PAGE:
Maine’s seaweed harvesting community is comprised of two groups operating out of local waters, and constituting a small subset of the population. The first is the edible harvesters, who forage diverse species in small boats for personal use and sale to the health food market. The second is commercial rockweed harvesters who harvest much larger quantities of the single species rockweed for sale to commercial processors in Canada and Maine. A $20 million per year industry, according to the Department of Marine Resources and Maine Sea Grant.
Our explicit goal is a Maine seaweed economy that exemplifies sustainable community-based resource management: a seaweed commons worthy of the name.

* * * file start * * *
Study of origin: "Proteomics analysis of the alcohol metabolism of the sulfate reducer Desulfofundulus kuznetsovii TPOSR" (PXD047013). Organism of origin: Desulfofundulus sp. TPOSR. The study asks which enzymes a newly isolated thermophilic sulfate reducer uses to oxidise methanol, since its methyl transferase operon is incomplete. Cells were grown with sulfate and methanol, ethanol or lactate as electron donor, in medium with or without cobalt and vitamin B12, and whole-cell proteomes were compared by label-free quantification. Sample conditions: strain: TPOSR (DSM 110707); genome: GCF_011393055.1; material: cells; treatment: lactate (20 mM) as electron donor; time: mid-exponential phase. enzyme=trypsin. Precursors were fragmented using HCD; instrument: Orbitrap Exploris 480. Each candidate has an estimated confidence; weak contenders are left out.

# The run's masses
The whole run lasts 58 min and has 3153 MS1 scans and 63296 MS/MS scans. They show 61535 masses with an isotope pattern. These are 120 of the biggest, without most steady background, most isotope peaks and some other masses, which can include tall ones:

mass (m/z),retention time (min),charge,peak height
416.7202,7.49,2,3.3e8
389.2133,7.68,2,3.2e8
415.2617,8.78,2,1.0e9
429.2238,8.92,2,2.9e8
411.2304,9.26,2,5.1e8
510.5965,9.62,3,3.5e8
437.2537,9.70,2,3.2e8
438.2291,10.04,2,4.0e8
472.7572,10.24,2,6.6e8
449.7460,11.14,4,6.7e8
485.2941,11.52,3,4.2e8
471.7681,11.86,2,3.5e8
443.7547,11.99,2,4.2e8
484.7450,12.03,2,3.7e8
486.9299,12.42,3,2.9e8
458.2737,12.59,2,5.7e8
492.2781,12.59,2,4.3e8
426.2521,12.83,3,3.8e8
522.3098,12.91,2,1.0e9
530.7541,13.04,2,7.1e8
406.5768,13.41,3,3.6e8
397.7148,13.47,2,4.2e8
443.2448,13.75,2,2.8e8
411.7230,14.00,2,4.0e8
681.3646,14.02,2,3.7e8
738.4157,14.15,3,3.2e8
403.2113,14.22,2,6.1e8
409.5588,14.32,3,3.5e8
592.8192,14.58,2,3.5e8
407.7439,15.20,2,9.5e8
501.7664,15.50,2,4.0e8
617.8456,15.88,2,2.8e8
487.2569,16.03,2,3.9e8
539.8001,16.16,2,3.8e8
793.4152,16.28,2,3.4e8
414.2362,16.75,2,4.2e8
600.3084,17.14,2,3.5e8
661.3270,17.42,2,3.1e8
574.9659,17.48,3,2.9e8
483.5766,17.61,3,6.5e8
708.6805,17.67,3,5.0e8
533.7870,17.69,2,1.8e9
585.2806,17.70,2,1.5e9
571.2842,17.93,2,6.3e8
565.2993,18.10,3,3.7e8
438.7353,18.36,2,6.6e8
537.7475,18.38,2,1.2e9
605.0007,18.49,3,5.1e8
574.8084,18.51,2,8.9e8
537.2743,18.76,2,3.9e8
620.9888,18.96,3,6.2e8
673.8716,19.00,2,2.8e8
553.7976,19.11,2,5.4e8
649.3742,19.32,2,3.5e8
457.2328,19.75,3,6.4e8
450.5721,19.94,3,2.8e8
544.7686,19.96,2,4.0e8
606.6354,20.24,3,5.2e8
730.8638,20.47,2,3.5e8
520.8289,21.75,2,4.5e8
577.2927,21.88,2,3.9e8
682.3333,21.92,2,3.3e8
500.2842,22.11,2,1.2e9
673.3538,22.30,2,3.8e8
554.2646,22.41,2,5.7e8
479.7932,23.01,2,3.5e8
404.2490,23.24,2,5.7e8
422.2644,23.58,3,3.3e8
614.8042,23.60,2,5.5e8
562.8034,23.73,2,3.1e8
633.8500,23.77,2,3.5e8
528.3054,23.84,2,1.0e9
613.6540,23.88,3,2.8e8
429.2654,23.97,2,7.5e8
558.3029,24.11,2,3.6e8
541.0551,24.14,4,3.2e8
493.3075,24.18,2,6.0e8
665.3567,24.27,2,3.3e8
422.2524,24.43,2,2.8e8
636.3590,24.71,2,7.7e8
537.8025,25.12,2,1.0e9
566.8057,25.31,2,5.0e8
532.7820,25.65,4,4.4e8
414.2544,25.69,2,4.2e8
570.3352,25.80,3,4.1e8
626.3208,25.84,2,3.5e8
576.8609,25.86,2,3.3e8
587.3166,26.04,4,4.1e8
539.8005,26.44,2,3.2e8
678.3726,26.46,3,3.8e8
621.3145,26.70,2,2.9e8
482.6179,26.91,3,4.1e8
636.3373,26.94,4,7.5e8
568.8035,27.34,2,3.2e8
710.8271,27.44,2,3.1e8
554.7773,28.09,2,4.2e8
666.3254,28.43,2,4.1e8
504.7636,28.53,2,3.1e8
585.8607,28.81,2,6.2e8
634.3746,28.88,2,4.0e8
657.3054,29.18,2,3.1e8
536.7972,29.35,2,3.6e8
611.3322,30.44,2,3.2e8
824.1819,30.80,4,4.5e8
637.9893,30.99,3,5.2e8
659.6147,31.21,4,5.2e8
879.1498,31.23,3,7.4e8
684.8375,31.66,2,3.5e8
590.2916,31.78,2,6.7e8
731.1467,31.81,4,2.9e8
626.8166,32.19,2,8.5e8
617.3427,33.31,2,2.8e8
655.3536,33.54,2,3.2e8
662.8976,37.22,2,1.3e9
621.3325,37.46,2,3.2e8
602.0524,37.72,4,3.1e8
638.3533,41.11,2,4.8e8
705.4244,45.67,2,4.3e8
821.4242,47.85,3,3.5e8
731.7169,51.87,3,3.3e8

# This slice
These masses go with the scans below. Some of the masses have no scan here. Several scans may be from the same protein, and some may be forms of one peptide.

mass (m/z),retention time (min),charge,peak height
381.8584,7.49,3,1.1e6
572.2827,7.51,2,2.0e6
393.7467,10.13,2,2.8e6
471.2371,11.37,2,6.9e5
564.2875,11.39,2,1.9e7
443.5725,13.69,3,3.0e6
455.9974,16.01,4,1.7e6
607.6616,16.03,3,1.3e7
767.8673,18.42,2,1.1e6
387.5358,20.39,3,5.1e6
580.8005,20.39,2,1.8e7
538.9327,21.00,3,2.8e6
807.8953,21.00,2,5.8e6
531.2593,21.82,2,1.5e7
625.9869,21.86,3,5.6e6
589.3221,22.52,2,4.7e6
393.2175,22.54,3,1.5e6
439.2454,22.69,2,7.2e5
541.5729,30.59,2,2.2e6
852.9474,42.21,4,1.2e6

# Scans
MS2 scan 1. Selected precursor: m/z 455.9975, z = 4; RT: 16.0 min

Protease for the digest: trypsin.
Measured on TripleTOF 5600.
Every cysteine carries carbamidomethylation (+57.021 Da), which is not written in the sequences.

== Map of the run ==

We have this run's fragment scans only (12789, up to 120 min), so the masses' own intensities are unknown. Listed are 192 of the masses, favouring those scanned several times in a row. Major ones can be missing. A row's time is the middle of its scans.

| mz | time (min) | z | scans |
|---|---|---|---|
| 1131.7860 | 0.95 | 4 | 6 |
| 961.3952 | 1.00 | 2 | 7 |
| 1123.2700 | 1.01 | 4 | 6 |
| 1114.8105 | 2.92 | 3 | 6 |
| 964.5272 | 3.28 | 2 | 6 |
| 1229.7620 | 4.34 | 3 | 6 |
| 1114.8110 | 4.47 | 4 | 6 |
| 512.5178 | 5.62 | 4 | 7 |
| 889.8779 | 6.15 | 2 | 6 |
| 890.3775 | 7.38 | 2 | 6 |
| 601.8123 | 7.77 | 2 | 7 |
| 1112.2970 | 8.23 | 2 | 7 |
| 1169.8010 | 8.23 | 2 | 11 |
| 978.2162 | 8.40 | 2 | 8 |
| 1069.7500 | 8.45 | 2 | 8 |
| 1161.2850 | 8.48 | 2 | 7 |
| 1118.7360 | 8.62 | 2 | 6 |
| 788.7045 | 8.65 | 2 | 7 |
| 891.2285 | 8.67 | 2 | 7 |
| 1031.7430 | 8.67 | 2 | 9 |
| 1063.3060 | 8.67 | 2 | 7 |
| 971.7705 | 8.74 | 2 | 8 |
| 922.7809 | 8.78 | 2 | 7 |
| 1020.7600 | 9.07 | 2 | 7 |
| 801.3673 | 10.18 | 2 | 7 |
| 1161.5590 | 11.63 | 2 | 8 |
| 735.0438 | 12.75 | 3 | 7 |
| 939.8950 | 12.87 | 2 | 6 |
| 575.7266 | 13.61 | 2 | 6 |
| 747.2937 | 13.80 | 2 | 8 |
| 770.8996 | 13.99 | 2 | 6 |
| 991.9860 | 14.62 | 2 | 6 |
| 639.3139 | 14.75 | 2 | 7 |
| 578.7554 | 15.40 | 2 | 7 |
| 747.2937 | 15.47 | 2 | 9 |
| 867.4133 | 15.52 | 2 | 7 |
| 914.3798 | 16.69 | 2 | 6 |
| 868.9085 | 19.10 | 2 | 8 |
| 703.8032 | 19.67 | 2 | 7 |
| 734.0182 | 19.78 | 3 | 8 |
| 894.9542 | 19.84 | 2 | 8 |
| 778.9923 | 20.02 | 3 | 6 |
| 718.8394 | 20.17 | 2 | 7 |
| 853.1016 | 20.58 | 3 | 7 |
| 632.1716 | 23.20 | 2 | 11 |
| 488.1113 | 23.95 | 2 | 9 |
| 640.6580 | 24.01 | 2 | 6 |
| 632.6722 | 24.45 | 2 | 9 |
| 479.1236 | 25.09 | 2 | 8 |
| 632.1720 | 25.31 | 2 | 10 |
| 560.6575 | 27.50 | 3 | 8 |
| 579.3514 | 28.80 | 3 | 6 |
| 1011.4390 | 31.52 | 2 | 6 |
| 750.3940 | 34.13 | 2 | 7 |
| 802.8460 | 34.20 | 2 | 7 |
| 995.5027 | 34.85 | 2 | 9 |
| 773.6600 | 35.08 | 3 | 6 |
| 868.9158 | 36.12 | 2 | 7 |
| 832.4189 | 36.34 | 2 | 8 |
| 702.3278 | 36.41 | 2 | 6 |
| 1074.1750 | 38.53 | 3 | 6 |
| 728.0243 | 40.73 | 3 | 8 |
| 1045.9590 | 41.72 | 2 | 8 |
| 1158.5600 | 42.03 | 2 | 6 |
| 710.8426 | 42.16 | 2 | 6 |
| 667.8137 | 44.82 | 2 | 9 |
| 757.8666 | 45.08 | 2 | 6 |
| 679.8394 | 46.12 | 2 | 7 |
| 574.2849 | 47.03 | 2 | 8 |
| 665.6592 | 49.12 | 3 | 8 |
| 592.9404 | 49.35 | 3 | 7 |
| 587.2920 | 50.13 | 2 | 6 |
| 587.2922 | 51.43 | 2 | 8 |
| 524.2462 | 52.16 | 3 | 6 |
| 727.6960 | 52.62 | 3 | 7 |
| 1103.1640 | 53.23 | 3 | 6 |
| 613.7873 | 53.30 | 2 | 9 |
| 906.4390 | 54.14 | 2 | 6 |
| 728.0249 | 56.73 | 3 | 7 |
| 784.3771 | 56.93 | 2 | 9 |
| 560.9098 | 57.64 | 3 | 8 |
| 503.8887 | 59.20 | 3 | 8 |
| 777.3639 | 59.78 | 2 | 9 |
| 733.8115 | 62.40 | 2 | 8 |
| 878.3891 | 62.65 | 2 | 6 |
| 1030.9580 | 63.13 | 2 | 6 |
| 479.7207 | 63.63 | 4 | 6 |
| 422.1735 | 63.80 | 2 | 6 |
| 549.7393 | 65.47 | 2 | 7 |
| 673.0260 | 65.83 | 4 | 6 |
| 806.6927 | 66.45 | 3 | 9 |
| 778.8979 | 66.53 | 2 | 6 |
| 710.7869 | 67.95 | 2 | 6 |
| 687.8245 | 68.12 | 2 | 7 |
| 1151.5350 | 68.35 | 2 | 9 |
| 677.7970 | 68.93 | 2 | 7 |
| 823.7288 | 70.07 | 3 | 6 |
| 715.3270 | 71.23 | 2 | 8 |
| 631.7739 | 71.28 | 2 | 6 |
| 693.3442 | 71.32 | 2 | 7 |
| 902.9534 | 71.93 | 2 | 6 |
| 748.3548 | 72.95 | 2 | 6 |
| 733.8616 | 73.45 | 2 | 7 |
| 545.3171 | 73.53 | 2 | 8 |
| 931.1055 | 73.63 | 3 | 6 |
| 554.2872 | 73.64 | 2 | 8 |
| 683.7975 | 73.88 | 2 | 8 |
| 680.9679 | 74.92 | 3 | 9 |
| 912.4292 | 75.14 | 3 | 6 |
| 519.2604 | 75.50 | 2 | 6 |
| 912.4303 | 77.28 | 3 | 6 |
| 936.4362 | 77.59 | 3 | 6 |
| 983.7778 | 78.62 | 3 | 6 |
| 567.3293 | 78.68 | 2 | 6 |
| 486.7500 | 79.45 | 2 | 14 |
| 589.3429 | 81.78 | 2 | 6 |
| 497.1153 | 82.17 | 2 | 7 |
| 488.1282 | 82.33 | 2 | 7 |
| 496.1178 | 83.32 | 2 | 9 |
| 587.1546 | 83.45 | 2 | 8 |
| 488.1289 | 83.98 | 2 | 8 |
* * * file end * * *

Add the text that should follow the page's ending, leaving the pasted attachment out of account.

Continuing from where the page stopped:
Decisions we make in the coming years will shape Maine’s seaweed economy for the next decades. As stakeholders in this marine economy, we hope that this site will inspire our readers to contribute to the work needed to ensure governance, policy and oversight appropriate to our coastline, culture and ecological constraints. We see this as the responsibility of belonging to the seaweed commons of the Gulf of Maine.
We recognize that stakeholders will need to participate in cross-sectoral conversations and actively work to shape of the Maine seaweed economy, from the regulatory environment to gear and best practices, to recruitment, education, and support of the incoming generation.